Sticks and Stones and Mammoth Bones

I am once again writing a book on a short deadline.  Unlike Heroines of Mercy Street,  it is not a book that the Marginalia will have any interest in.  My friends and family will feel no need to buy  or read it.*  I won’t post the cover here.**  There will be no interviews, guest posts, articles in,  speaking gigs.  And yet it is a useful book on a topic in which I’ve long been interested:  a history of architecture for kids.

When I was kid myself, I poured over a similar book time and again.  It was part of a series that came with a set of encyclopedias.  The books are long gone.  I can’t remember the title of the series.  But I see them clearly in my mind.  I remember how they caught my imagination.  If I can evoke the same sense of wonder/delight/curiosity in even  one kid, this book will be a success as far as I’m concerned.

At the moment, I’m working on the way the shelters built by early humans developed into vernacular architecture–structures built from local materials by local craftsmen in local traditions.  The kind of architecture that needs no architect.

The earliest shelters of all, built by nomadic hunters long before we learned to farm, are pretty fascinating.   Sometimes early humans took advantage of the natural shelter provided by caves and rock ledges.    More often they made camp near water and built temporary shelters from the materials at hand.***  The oldest known example of such a camp is the Terra Amata site near Nice, France–built some 300,000 years ago.  (Yes–that is three hundred thousand.  No extra zeroes floating around.)  The shelters in the camp were more than just hides thrown over some sticks.  They dug out a foundation, built a palisade wall of brushwood and set roof supports down the center.  The final result was about the size of a mobile home.  Even more amazing, there is evidence that they came back year after year and built new huts on the old foundations, kindling the fires in the prior year’s ashes.  These were not just huts.  They were homes.

Humans built shelters on the same basic design for hundreds of thousands of years.  One variation in particular caught my imagination:  Between 30,000 and 18,000 years ago,**** a culture of mammoth hunters lived in what is now the Ukraine.  The region was largely tundra and wood was scarce.  The mammoth hunters built huts for a semi-permanent winter camp using framework of mammoth bones instead of wood.  Each hut took several hundred mammoth bones–no small feat, even if, as some archaeologists speculate, they gathered bones of animals that had died natural deaths. (Does anyone else get an image of bones scattered across the tundra like litter from a giants’ picnic?)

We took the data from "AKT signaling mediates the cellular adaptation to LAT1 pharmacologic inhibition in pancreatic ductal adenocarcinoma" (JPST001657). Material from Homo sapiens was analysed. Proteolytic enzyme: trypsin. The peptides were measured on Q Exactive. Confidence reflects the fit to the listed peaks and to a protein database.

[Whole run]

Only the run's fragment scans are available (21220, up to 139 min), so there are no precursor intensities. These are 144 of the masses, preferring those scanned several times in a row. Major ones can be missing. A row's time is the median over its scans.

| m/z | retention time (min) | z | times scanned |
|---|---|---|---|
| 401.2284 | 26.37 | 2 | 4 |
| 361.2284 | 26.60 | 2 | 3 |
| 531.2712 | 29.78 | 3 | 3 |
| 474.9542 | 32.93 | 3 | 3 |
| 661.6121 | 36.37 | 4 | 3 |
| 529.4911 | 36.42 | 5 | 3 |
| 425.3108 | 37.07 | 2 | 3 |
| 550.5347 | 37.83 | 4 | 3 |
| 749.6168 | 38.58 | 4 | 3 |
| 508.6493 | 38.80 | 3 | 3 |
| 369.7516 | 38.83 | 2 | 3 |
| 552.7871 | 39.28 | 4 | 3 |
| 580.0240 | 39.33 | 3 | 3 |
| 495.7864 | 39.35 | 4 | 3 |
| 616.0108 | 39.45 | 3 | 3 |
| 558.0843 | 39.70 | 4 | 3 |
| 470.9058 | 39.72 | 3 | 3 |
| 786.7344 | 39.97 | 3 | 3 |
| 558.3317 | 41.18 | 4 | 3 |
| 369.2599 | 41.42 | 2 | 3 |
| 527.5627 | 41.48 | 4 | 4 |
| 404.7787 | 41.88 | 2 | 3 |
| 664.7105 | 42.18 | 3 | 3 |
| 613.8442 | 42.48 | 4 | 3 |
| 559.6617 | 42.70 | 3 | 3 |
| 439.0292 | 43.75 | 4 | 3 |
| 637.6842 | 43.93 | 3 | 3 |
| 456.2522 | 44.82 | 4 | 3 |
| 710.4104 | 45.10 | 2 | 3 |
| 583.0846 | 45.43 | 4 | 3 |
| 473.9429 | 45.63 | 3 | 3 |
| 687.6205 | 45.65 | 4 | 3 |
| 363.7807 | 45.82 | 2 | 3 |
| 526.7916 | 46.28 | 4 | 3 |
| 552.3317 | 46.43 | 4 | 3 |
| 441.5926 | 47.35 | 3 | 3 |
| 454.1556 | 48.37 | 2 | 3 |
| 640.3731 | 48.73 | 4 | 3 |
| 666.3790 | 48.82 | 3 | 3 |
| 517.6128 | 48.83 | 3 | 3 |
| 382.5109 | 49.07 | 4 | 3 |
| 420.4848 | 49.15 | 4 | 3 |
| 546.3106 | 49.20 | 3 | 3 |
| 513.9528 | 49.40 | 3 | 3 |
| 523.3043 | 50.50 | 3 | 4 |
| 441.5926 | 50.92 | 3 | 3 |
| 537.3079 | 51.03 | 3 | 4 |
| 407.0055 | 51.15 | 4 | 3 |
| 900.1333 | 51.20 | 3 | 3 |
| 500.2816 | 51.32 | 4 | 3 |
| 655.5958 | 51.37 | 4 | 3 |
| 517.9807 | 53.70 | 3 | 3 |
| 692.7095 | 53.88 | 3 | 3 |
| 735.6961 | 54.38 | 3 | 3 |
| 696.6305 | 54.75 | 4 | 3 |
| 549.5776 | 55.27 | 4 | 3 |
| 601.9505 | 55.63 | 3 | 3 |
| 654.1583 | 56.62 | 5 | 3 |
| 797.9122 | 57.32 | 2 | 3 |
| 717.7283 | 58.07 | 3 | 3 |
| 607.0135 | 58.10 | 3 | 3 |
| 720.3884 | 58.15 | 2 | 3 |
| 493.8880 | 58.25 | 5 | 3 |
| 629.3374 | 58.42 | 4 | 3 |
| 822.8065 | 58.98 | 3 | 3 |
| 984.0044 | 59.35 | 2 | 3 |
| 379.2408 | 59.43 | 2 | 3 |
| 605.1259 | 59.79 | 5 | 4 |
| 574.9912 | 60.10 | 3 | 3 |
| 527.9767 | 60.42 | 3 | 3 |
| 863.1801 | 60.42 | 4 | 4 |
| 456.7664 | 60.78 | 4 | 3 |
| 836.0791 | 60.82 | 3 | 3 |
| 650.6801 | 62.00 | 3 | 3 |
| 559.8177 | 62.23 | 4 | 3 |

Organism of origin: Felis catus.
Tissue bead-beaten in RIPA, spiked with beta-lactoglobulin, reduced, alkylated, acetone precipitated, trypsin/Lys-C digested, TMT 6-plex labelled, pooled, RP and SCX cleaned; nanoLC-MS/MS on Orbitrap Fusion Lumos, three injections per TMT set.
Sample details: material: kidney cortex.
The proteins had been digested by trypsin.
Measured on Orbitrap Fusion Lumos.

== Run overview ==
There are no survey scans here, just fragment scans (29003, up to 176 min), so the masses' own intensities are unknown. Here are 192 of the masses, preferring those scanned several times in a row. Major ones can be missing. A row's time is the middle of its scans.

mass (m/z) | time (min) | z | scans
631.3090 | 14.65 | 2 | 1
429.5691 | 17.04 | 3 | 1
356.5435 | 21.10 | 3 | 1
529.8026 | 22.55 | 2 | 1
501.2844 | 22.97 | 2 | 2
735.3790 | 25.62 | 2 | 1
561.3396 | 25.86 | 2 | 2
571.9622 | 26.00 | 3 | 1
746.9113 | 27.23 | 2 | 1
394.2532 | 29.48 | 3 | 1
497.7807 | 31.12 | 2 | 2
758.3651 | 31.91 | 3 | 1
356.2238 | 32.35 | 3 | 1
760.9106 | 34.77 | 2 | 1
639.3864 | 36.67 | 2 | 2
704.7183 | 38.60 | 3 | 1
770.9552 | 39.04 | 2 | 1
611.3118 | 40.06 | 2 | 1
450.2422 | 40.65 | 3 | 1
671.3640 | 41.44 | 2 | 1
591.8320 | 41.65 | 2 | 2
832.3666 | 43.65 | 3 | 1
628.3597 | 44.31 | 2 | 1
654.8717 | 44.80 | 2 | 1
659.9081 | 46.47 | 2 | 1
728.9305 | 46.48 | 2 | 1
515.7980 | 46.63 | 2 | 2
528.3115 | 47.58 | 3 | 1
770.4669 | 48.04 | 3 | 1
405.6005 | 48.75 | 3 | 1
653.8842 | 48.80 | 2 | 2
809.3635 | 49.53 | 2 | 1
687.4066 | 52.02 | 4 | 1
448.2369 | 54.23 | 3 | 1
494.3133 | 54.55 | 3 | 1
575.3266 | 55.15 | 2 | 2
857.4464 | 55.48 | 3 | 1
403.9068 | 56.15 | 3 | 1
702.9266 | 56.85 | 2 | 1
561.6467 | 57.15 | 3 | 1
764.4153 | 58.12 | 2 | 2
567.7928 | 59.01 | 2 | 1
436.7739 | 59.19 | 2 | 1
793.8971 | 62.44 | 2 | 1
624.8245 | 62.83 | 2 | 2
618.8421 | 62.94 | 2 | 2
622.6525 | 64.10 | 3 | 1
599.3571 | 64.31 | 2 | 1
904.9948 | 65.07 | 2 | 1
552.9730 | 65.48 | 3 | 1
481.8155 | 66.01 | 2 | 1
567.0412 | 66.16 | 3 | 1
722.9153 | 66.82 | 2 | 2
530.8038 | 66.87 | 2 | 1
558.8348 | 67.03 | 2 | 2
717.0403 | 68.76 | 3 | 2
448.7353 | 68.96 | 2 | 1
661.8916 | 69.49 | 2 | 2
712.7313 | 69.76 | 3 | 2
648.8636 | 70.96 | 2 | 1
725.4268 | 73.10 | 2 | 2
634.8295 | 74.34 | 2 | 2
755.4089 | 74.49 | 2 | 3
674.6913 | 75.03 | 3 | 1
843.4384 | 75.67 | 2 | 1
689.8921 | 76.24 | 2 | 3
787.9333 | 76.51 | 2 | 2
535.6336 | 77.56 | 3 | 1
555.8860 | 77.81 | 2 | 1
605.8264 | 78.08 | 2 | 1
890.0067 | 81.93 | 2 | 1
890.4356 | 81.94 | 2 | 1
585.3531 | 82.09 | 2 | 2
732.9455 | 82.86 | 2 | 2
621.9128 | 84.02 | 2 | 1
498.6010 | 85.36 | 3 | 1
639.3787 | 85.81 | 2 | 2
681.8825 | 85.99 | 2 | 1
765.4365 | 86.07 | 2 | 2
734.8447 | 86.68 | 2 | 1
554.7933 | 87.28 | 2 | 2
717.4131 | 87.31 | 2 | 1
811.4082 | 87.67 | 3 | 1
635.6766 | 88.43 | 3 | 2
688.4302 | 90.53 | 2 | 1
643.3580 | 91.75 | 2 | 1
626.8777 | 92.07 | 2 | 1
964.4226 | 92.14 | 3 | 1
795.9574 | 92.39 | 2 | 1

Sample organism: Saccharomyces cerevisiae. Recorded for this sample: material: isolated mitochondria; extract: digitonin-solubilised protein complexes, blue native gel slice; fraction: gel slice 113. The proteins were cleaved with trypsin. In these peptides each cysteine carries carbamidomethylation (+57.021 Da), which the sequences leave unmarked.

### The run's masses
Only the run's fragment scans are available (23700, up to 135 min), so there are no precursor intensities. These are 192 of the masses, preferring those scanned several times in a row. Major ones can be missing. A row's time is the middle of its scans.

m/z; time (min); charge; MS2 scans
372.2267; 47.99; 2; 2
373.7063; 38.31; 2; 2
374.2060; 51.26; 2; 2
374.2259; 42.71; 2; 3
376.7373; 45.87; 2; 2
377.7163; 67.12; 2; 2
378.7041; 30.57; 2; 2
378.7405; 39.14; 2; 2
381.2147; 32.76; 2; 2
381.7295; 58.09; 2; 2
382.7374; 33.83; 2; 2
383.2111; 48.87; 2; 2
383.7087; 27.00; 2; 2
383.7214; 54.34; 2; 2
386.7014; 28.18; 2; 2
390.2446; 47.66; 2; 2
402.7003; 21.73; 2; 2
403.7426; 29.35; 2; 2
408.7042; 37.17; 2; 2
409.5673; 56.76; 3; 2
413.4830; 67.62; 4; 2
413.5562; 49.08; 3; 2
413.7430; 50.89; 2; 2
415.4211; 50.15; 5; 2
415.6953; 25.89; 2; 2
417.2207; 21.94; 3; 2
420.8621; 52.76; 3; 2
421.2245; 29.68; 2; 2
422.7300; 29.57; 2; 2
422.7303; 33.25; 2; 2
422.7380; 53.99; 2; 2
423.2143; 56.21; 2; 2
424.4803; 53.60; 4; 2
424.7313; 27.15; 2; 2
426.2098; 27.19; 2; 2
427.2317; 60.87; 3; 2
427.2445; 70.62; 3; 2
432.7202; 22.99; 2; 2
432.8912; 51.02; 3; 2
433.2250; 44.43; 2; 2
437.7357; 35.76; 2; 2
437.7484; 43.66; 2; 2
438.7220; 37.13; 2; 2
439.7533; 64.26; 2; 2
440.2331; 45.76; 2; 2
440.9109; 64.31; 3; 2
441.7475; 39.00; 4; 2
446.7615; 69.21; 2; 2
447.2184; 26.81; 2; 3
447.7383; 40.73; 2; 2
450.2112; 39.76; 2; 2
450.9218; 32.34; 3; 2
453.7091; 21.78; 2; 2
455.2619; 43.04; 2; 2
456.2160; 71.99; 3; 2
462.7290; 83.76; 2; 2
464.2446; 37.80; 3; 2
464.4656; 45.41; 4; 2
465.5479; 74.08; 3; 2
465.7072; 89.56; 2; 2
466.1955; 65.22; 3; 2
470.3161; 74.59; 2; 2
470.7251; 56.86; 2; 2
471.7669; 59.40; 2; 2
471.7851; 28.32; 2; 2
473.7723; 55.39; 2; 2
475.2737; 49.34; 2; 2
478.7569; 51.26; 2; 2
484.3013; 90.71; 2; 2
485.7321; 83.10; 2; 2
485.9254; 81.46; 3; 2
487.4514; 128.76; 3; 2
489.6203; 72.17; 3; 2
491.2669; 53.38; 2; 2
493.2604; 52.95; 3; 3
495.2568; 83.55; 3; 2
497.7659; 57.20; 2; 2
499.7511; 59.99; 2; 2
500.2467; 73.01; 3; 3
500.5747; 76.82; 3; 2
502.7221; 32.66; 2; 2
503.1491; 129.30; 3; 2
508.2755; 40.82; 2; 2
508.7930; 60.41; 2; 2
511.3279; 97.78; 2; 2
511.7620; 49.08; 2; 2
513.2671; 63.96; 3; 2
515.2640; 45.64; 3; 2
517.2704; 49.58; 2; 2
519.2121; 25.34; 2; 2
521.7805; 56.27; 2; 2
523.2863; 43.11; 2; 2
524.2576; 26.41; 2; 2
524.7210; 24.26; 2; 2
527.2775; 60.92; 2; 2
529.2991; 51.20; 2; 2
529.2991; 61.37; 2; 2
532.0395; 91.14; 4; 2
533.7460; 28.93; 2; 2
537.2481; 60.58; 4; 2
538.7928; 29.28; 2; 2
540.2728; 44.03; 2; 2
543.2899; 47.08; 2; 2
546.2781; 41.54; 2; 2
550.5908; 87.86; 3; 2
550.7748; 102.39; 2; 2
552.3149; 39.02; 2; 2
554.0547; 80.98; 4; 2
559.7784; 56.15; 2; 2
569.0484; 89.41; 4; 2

Mammoth bone house recreation. National Museum of Nature and Science.

This recreation at Tokyo’s National Museum of Nature and Science is much creepier than the one in my imagination.

The moral of the story for me? Humans are ingenious.

*Though My Own True Love is reading the chapters as I produce them:  finding the errors, pointing out the things that don’t make sense, asking the tough questions.  He is the best.

**Unless it turns out to be too cool not to share.

***Because caves weren’t always available and they weren’t always safe. No one wants to share lodging with a cave bear or other  wild predator.

****Practically yesterday compared to the site at Terra Amata

Image courtesy of Momotarou2012, CC BY-SA 3.0,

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